India Ratings expects domestic coal consumption growth in India to remain tepid on account of subdued demand from thermal power plants, with an expectation of power plant capacity utilisation remaining sub-65% in the medium term.
It has estimated that prices for the benchmark Newcastle coal with 5,500 calories of energy value will hover between $50 per tonne and $60 per tonne between 2018 and 20220.
India Ratings feels that government’s policies on large seaborne trade and persistent substitution to renewable energy are likely to have a significant influence on coal prices.
However, India’s domestic coal production is all set to increase on account of government efforts to reduce imports. The higher target is partly to be met by production in coal blocks fraught with clearances issues.
“Given domestic coal availability is likely to increase, thermal coal imports are likely to decline by 15-20 million tonnes annually over the next two-three years. This would affect global seaborne trade,” it said in a report.
Freight costs and volume-based taxes make an economic case for steady demand for high-quality coal. For instance, India doubling clean energy cess to Rs 400 per tonne reduces the economic value of low-quality coal.
Ind-Ra believes investment in new coal projects is likely to remain subdued globally due to gloomy long-term demand prospects. Many top global suppliers may not invest in raising output, creating a strong floor for prices. China has committed to cut 800 million tonnes of capacity over 2016-2020; it had cut about 250 million tonnes as of October 2016.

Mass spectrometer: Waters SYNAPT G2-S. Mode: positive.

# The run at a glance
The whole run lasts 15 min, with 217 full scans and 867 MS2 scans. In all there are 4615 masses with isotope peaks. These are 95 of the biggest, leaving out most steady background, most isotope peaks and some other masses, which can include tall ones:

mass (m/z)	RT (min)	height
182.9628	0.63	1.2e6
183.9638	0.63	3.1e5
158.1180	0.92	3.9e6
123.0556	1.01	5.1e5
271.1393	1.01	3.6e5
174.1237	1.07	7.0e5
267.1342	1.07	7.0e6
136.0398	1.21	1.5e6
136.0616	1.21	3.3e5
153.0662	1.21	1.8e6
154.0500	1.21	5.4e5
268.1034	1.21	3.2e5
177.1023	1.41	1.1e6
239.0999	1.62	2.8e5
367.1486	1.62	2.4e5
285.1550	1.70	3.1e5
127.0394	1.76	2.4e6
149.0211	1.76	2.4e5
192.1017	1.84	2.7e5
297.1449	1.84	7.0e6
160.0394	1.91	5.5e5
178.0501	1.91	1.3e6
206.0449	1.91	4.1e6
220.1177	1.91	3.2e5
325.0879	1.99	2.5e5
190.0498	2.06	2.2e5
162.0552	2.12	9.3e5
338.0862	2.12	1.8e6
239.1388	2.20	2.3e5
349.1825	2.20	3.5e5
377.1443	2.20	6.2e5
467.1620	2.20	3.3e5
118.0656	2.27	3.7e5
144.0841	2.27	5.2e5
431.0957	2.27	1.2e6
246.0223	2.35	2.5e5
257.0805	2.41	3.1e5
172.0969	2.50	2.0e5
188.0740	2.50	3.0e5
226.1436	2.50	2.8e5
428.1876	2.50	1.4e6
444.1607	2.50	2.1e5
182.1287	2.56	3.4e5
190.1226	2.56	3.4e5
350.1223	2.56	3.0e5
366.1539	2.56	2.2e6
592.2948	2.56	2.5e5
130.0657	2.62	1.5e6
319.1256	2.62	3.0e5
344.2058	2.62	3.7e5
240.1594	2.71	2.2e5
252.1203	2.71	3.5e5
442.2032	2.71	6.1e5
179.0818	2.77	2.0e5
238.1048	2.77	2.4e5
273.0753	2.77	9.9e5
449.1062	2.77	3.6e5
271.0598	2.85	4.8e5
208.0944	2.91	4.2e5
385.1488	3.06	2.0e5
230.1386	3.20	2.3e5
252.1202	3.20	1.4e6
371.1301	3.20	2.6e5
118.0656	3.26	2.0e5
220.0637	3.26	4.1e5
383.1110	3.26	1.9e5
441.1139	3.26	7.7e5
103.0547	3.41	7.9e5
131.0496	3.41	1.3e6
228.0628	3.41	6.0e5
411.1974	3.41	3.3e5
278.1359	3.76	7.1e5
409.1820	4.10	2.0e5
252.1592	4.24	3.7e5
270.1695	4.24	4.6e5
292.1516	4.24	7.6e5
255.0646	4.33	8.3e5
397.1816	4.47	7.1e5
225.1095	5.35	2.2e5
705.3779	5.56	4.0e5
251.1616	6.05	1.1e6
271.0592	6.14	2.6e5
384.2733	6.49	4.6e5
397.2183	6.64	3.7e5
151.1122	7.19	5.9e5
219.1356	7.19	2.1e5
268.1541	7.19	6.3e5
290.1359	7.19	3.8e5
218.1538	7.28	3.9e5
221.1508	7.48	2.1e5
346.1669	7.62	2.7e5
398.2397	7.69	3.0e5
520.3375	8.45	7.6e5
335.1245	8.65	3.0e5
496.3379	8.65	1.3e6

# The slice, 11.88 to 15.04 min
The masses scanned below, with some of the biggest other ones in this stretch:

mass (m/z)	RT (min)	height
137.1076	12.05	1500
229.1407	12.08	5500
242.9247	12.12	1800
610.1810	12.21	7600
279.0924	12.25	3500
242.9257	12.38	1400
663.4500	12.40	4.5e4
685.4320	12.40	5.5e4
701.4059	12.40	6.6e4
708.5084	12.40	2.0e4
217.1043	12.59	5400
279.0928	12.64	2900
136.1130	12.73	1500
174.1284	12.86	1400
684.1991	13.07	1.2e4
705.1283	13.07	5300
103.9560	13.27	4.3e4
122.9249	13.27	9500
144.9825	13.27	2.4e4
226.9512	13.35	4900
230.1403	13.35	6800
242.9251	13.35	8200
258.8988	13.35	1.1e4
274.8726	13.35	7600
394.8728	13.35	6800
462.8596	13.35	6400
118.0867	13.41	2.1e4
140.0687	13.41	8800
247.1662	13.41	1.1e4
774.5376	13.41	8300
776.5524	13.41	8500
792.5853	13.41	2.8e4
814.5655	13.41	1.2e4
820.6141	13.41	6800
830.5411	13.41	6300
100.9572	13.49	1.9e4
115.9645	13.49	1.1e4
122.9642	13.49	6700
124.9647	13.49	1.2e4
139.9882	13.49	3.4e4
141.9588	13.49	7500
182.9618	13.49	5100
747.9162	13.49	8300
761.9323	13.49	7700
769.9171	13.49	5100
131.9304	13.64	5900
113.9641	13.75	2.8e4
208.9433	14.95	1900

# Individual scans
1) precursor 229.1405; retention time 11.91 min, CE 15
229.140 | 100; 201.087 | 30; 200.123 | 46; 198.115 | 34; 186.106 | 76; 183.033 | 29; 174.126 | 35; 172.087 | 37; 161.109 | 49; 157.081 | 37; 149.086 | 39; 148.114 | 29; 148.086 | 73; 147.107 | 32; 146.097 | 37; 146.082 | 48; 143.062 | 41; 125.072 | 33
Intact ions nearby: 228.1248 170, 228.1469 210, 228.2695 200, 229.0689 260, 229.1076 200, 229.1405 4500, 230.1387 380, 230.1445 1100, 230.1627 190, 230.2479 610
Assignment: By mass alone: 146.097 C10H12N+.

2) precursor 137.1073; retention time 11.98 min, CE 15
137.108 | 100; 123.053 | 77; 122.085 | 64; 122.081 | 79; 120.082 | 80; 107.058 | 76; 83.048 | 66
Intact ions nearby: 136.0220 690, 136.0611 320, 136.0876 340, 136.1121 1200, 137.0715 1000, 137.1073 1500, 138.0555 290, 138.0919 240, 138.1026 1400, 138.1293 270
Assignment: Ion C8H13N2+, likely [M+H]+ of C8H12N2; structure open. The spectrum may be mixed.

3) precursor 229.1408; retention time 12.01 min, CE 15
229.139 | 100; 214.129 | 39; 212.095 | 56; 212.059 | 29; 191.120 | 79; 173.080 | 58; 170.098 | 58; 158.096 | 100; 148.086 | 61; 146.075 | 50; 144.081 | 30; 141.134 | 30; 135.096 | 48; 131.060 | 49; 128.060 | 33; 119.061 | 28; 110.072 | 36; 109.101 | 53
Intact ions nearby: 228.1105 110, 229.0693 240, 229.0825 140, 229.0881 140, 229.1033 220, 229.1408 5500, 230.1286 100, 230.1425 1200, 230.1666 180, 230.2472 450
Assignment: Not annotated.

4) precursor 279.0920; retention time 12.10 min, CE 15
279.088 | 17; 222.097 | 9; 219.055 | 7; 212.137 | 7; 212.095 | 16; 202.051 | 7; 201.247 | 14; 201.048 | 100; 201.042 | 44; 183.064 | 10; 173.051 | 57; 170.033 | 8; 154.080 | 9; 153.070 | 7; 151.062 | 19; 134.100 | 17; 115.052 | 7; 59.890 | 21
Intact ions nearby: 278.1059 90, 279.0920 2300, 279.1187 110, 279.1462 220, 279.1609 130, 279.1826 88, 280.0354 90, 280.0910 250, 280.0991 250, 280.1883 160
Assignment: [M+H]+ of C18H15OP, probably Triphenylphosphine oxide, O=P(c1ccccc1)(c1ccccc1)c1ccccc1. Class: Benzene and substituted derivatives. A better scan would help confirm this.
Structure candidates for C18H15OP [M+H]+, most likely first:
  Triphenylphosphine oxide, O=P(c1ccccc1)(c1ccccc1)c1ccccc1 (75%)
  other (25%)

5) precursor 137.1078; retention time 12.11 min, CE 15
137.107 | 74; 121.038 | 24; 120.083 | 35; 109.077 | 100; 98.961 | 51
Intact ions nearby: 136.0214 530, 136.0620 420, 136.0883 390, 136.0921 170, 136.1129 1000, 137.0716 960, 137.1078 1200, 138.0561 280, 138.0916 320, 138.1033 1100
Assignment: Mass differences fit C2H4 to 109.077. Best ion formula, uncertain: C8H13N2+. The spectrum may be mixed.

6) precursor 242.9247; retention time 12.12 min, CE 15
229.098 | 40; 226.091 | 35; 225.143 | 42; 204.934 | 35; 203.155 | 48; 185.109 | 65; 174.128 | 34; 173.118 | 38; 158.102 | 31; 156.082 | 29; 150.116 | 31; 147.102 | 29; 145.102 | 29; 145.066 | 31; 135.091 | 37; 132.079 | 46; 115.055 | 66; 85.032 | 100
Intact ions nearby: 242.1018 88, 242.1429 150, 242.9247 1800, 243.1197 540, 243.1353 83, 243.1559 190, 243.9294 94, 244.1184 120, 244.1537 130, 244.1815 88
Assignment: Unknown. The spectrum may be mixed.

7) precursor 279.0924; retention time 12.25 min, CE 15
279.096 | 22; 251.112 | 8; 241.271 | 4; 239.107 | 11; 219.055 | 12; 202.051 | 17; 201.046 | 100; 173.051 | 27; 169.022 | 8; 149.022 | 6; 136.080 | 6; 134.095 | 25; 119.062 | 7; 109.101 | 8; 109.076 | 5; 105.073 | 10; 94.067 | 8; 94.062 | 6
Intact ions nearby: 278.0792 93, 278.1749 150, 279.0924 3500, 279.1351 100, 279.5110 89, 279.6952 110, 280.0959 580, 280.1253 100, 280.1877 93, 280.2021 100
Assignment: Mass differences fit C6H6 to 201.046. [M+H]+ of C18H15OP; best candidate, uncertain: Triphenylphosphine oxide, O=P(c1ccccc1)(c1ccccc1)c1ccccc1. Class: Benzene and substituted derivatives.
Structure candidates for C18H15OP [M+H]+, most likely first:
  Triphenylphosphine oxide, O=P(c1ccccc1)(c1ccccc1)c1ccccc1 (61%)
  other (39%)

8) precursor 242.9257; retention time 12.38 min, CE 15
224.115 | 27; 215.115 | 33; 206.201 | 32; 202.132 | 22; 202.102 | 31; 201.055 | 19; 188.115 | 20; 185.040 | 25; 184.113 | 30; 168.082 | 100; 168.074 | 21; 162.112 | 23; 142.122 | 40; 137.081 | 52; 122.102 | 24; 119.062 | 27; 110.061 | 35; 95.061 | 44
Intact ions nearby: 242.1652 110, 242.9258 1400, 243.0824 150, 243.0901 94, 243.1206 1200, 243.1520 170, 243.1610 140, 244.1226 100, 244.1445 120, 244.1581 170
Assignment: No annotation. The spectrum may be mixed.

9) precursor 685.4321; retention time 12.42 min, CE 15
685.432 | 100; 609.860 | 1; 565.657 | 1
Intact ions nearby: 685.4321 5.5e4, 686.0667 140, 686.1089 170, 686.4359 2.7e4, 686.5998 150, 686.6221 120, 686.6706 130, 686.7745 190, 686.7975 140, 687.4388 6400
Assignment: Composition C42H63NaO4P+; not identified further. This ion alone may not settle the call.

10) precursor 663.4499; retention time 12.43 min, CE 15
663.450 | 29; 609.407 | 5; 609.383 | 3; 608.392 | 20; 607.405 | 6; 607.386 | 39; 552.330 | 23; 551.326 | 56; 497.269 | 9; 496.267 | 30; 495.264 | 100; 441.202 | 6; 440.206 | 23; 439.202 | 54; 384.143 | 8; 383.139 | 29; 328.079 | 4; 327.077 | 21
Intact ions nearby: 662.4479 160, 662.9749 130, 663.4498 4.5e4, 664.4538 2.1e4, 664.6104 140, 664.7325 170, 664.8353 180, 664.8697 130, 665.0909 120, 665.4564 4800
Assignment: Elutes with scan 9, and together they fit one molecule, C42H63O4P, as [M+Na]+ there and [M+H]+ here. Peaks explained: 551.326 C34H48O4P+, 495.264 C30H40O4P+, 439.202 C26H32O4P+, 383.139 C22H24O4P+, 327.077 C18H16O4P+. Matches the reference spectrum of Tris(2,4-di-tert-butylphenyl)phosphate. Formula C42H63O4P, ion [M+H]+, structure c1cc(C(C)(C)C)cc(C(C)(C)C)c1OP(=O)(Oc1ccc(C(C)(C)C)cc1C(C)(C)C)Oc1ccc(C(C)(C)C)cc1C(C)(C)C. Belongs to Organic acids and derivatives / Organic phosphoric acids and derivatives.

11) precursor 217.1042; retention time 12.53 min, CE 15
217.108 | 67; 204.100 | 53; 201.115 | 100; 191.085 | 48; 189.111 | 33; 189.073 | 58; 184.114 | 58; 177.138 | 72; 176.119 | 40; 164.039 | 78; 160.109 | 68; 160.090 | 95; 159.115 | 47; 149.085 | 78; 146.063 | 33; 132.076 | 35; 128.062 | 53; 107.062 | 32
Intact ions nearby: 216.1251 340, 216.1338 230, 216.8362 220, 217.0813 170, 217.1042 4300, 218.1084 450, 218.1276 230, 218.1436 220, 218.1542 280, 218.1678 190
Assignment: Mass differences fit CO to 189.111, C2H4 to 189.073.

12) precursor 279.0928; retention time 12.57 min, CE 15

Although coking coal prices are likely to weaken in 2018 due to a production recovery in Australia and China, the average price for the full year may continue to remain high compared with that for first half of 2017 due to continued supply-side constraints and low inventory levels.
However, with the restart of idle sites and new capacity ramp-ups, supply from top producer countries could improve in 2019. Ind-Ra estimates medium-term price of coking coal at about $ 100 per tonne.
Reinstatement of lower mining days and higher-than-expected capacity curtailment by China, increased regulatory constraints on exports, major upward revision in royalties or taxes, any force majeure events constraining global mining activities or global supply movement may pose an upside risk to prices.
Higher-than-expected volume ramp-ups by large global miners and proliferation of renewables, major downward revision in royalties or taxes, and major decline in global economic activity may pose a downside risk to assumed prices.
Source: The Economic Times